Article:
How [not] to react when you misgender someone, and they tell you

I’ve been playing RPG with a small group of people for a few months and we are having a lot of fun. Except when they start misgendering me, which usually is just a “slip”. It’s inconsequential, right? RIGHT?

Well, you know what I’m about to say. It’s bad, really bad.

I’m a very tolerant person when it comes to isolated events. Sometimes, someone uses the wrong pronouns. If I know them, I will tell them, they apologise, and we move on. If I don’t know them, the effort is not worth the result and even if it’s hurtful, I can’t blame them, especially since I don’t go out of my ways to look more feminine (and if I do and they still misgender me, they’re just assholes who don’t even deserve that I spend time on them).

I am more tolerant about my friends and family; they’ve known me for such a long time that they’re deeply used to the way it used to be, and it’s genuinely hard to get used to the new pronouns. But when I get into a group, and introduce myself as female, I expect people to get it right away, and after 6 months, the “slip” should be a thing of the past. It shouldn’t happen. My RPG group falls in that category. They’re people who only know my female identity, even if they know I am transgender (I joined them before starting HRT), so they should use the right pronoun all the time, without even thinking about it.

I probably should have enforced it more from the very beginning; I let it slide too many times before I started HRT (Hormone Replacement Therapy), but now I definitely need to correct them every single time, and if they get annoyed by that, then it will stick in their head. Because this week, it reached an apex. They kept misgendering me, I kept correcting them, and only one of them realised it and apologised (even sent me an email, thanks). One had the complete opposite reaction, so he made the case for the worst behaviour ever (well, the worst before violence):

  1. I misgender someone. No big deal, they didn’t notice, let’s move on (1).
  2. I misgender again. That time, they correct me. Ok. Got it, you noticed. Let’s move on.
  3. I misgender once again. They correct me. That’s starting to get annoying, but I don’t want to make a scene, so let’s shut up.
  4. After we split, they come to me, and they ask me to be more careful. Shit, what have I done wrong. It’s just a slip, it happen, relax a bit, it’s not like it happens every time.
  5. I run away before they can actually explain why it’s problematic to misgender someone.

It happened exactly like that. I’m not making that up. So here is why it is problematic to misgender someone. It has been explained by many other people who probably said it better than I do, but here is my take.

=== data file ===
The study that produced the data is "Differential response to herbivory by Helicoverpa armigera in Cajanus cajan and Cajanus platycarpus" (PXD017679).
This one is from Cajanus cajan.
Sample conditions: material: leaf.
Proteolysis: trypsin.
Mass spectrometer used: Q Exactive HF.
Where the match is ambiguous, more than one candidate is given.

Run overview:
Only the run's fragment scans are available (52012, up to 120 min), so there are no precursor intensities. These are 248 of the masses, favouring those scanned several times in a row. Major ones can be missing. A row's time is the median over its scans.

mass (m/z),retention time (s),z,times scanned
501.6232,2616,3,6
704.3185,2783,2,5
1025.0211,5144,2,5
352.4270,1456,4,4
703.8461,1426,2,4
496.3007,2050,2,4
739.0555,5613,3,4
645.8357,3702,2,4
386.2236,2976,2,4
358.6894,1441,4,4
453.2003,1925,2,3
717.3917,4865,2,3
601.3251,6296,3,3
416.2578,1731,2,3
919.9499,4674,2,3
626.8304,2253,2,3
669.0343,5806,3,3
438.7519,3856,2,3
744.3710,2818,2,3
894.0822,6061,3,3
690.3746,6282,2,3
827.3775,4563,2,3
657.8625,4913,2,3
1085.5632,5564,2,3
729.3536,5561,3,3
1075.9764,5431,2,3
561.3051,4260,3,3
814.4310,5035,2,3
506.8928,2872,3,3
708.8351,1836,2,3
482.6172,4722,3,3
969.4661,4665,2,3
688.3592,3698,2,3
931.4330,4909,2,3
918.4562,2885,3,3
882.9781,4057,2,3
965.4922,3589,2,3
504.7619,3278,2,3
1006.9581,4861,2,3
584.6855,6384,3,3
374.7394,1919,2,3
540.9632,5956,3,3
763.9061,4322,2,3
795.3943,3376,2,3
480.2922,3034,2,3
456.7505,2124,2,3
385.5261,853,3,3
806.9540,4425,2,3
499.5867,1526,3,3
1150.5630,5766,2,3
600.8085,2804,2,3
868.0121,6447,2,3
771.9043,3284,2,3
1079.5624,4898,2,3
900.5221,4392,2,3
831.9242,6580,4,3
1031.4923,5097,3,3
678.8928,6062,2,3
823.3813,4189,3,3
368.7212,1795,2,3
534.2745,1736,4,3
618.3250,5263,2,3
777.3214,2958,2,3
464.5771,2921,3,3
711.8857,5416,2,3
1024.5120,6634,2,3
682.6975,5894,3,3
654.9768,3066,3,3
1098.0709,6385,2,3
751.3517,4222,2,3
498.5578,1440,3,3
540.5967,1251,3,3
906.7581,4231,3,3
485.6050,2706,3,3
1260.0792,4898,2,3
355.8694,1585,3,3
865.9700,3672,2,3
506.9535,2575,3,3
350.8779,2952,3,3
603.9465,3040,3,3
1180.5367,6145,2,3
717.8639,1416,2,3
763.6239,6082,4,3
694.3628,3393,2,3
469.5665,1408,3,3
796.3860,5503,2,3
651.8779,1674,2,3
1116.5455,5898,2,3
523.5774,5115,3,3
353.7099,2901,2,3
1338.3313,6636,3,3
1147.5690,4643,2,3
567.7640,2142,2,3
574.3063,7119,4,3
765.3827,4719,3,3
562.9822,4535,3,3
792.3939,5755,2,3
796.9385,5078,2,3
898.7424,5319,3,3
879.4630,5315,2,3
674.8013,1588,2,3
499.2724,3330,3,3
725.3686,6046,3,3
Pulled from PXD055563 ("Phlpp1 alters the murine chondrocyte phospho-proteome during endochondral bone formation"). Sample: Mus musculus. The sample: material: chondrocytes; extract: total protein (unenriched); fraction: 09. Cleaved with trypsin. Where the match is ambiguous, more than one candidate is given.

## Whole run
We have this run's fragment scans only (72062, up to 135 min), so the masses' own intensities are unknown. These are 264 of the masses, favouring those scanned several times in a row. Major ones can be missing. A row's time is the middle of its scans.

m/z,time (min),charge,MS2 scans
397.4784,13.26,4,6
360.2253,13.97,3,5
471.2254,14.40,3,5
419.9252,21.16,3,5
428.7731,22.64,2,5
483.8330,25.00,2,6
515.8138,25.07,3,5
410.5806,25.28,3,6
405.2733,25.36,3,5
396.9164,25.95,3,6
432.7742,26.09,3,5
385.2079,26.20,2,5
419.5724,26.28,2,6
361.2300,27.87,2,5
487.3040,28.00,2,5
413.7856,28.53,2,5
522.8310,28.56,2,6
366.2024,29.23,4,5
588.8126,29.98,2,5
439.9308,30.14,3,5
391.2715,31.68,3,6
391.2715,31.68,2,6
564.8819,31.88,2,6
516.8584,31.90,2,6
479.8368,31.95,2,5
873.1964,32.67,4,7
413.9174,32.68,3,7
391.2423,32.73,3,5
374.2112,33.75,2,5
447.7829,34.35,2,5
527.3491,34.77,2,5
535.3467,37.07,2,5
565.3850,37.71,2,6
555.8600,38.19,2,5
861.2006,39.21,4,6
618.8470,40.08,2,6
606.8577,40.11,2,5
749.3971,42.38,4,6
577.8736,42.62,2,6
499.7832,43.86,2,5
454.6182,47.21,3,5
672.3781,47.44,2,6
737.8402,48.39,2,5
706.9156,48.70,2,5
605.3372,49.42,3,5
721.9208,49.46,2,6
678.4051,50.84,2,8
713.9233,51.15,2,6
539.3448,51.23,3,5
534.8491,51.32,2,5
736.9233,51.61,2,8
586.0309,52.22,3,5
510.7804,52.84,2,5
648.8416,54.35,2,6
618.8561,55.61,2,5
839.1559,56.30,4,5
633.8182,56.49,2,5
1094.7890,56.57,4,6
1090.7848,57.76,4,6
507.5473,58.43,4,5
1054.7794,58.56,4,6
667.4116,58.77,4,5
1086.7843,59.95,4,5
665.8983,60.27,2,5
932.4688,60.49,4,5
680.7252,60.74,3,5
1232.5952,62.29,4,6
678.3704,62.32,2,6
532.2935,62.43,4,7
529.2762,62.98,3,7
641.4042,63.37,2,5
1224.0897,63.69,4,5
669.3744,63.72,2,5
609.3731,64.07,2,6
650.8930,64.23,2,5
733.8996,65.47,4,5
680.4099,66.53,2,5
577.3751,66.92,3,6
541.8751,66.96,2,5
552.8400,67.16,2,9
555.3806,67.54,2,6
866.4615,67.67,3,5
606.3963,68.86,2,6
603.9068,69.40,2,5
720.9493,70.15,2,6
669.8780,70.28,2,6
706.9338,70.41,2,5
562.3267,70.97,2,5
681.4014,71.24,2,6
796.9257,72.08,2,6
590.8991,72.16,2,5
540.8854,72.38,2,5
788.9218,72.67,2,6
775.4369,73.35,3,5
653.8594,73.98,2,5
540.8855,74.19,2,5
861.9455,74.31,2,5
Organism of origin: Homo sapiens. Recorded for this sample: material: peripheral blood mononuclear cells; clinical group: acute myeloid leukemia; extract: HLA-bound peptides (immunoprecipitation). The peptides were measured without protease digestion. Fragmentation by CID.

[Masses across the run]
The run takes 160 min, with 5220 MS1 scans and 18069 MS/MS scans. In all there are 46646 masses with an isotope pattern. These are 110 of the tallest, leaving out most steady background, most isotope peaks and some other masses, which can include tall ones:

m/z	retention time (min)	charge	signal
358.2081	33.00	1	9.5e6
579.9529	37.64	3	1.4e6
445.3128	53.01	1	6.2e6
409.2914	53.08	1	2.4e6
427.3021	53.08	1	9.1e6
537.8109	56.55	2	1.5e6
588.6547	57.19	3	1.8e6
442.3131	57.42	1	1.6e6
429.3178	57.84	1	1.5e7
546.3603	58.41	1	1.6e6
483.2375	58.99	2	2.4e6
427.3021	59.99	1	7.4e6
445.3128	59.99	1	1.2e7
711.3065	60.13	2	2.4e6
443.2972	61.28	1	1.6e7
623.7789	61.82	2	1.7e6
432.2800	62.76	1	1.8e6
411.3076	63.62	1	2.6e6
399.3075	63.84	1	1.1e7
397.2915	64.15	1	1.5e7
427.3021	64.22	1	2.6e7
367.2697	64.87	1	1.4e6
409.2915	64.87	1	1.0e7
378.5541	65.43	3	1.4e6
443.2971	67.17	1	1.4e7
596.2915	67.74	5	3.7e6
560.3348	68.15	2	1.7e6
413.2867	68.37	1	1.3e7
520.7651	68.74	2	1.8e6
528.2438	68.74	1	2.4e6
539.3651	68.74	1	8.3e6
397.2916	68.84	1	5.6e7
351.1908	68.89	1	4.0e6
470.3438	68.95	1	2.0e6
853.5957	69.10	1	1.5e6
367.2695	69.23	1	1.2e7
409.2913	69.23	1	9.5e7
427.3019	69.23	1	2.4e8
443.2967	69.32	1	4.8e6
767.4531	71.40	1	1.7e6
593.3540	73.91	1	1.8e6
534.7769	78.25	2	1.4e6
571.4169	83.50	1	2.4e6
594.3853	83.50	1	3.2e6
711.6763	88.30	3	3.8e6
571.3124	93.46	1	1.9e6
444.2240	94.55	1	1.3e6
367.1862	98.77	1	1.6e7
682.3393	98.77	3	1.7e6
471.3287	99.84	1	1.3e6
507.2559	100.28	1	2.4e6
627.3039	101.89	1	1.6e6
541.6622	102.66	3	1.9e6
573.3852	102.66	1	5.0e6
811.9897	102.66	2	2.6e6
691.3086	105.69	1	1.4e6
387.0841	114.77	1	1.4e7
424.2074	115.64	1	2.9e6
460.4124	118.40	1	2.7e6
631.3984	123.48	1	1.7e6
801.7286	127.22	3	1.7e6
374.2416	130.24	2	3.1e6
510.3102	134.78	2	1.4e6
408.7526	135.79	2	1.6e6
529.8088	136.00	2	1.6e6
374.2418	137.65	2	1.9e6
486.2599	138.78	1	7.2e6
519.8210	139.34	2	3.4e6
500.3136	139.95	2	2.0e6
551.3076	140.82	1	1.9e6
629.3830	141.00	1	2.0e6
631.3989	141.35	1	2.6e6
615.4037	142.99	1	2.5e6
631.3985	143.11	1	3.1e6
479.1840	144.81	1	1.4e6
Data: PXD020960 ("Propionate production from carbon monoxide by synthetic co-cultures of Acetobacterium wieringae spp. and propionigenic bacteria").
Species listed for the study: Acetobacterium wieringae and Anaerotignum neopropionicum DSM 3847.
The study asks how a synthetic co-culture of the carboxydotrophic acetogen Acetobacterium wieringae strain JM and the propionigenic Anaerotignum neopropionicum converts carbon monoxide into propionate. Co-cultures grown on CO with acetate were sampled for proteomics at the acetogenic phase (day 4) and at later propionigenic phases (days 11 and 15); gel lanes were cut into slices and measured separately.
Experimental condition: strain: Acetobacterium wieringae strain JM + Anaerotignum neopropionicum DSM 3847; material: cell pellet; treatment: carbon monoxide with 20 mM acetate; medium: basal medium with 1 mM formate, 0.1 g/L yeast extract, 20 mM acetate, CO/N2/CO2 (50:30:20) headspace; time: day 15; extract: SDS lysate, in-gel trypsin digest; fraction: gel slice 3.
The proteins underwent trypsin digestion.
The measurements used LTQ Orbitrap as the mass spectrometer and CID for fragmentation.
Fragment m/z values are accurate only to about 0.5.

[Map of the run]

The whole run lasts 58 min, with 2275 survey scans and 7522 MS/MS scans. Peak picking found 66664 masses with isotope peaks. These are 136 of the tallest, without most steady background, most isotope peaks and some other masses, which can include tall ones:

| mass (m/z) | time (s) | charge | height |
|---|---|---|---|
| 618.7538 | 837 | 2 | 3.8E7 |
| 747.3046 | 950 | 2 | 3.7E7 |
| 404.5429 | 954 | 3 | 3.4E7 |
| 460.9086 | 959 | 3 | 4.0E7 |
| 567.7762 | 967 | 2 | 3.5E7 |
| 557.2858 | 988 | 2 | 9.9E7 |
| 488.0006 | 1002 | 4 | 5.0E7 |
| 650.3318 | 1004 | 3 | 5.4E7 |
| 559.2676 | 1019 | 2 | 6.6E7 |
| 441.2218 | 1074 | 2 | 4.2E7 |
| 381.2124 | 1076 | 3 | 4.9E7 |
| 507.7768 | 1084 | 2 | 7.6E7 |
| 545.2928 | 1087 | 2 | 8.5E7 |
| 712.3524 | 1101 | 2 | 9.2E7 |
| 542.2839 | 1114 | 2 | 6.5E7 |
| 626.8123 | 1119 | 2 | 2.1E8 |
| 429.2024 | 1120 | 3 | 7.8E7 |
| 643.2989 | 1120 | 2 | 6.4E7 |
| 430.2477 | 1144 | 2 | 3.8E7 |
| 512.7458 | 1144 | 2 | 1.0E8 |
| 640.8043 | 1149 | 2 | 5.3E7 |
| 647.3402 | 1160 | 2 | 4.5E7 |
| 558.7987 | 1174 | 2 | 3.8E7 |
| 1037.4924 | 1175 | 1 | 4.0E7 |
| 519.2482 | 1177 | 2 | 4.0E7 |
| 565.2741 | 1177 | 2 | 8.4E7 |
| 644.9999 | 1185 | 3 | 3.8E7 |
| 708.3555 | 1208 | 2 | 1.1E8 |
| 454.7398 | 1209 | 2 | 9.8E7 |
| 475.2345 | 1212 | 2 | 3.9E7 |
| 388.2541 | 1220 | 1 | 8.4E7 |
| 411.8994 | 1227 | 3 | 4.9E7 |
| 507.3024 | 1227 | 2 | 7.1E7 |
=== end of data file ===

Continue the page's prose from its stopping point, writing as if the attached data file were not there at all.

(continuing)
First, I just want to stress out that if you misgender someone, even if you apologise, it’s still hurtful. But at least you acknowledge that you made a mistake, and the person can still respect you after that. It’s like stepping on someone’s foot. It hurts, and you can’t change that, but if you don’t apologise, you’re a dick. So apologise.

Now, what happens when someone gets misgendered. It goes beyond simple respect. It’s a very personal thing. When someone uses the wrong pronouns, I just feel like my treatment is not working, that my efforts are pointless and that I’m that far away from my objective. I know how I look, and I know how people see me, that doesn’t mean I want them to remind me every time they get a chance. Calling me by the gender I choose shows that you acknowledge that I am a woman, even thought I may not look like one (2). It builds confidence. Using the wrong pronouns, you take that confidence away. My life is subjected to an never-ending tidal wave of confidence (3).

  • If you misgender me, you’re telling me that you can’t go past my appearance.
  • If you do it several time even after I correct you, your lack of effort means that you don’t understand how important it is; and if you don’t realise that I’m getting gradually upset, you have a cruel lack of empathy.
  • If you don’t apologise, that means that you don’t care about my feelings at all, which puts you straight in the asshole category.
  • And if you act offended, I completely lose respect for you. You’re hopeless.

And the appearance thing is bullshit. There are people out there who don’t know me, and get it right even when I don’t give any information (not even my name). Some people actually told me they didn’t know I was transgender before I told them. The physical value of gender is way overestimated. If you just tell people your gender before they can really judge it by themselves, they have to mentally fight to go against it. It’s not worth it, so they comply. Tell them you are transgender, they only see that. Tell them later that you are transgender, and they will tell you (and convince themselves) that they totally saw it. It’s really not worth telling people.

So, here is an advice for when you misgender someone you know:

If you notice right away, correct yourself, and apologise. If they correct you, apologise. And DON’T. DO. IT. AGAIN! Seriously!

But staying silent or, worse, getting offended when you’re corrected is never the right behaviour.

 

(1) FIY: I always notice, even if I don’t say anything.

(2) I am a woman, there is no debate here. I don’t have to argue about that and you don’t get to disagree.

(3) In this analogy, the Moon is “misgendering”. Sorry Moon, I don’t have anything against you. You’re just playing the villain here. I promise you’ll get a better role next time.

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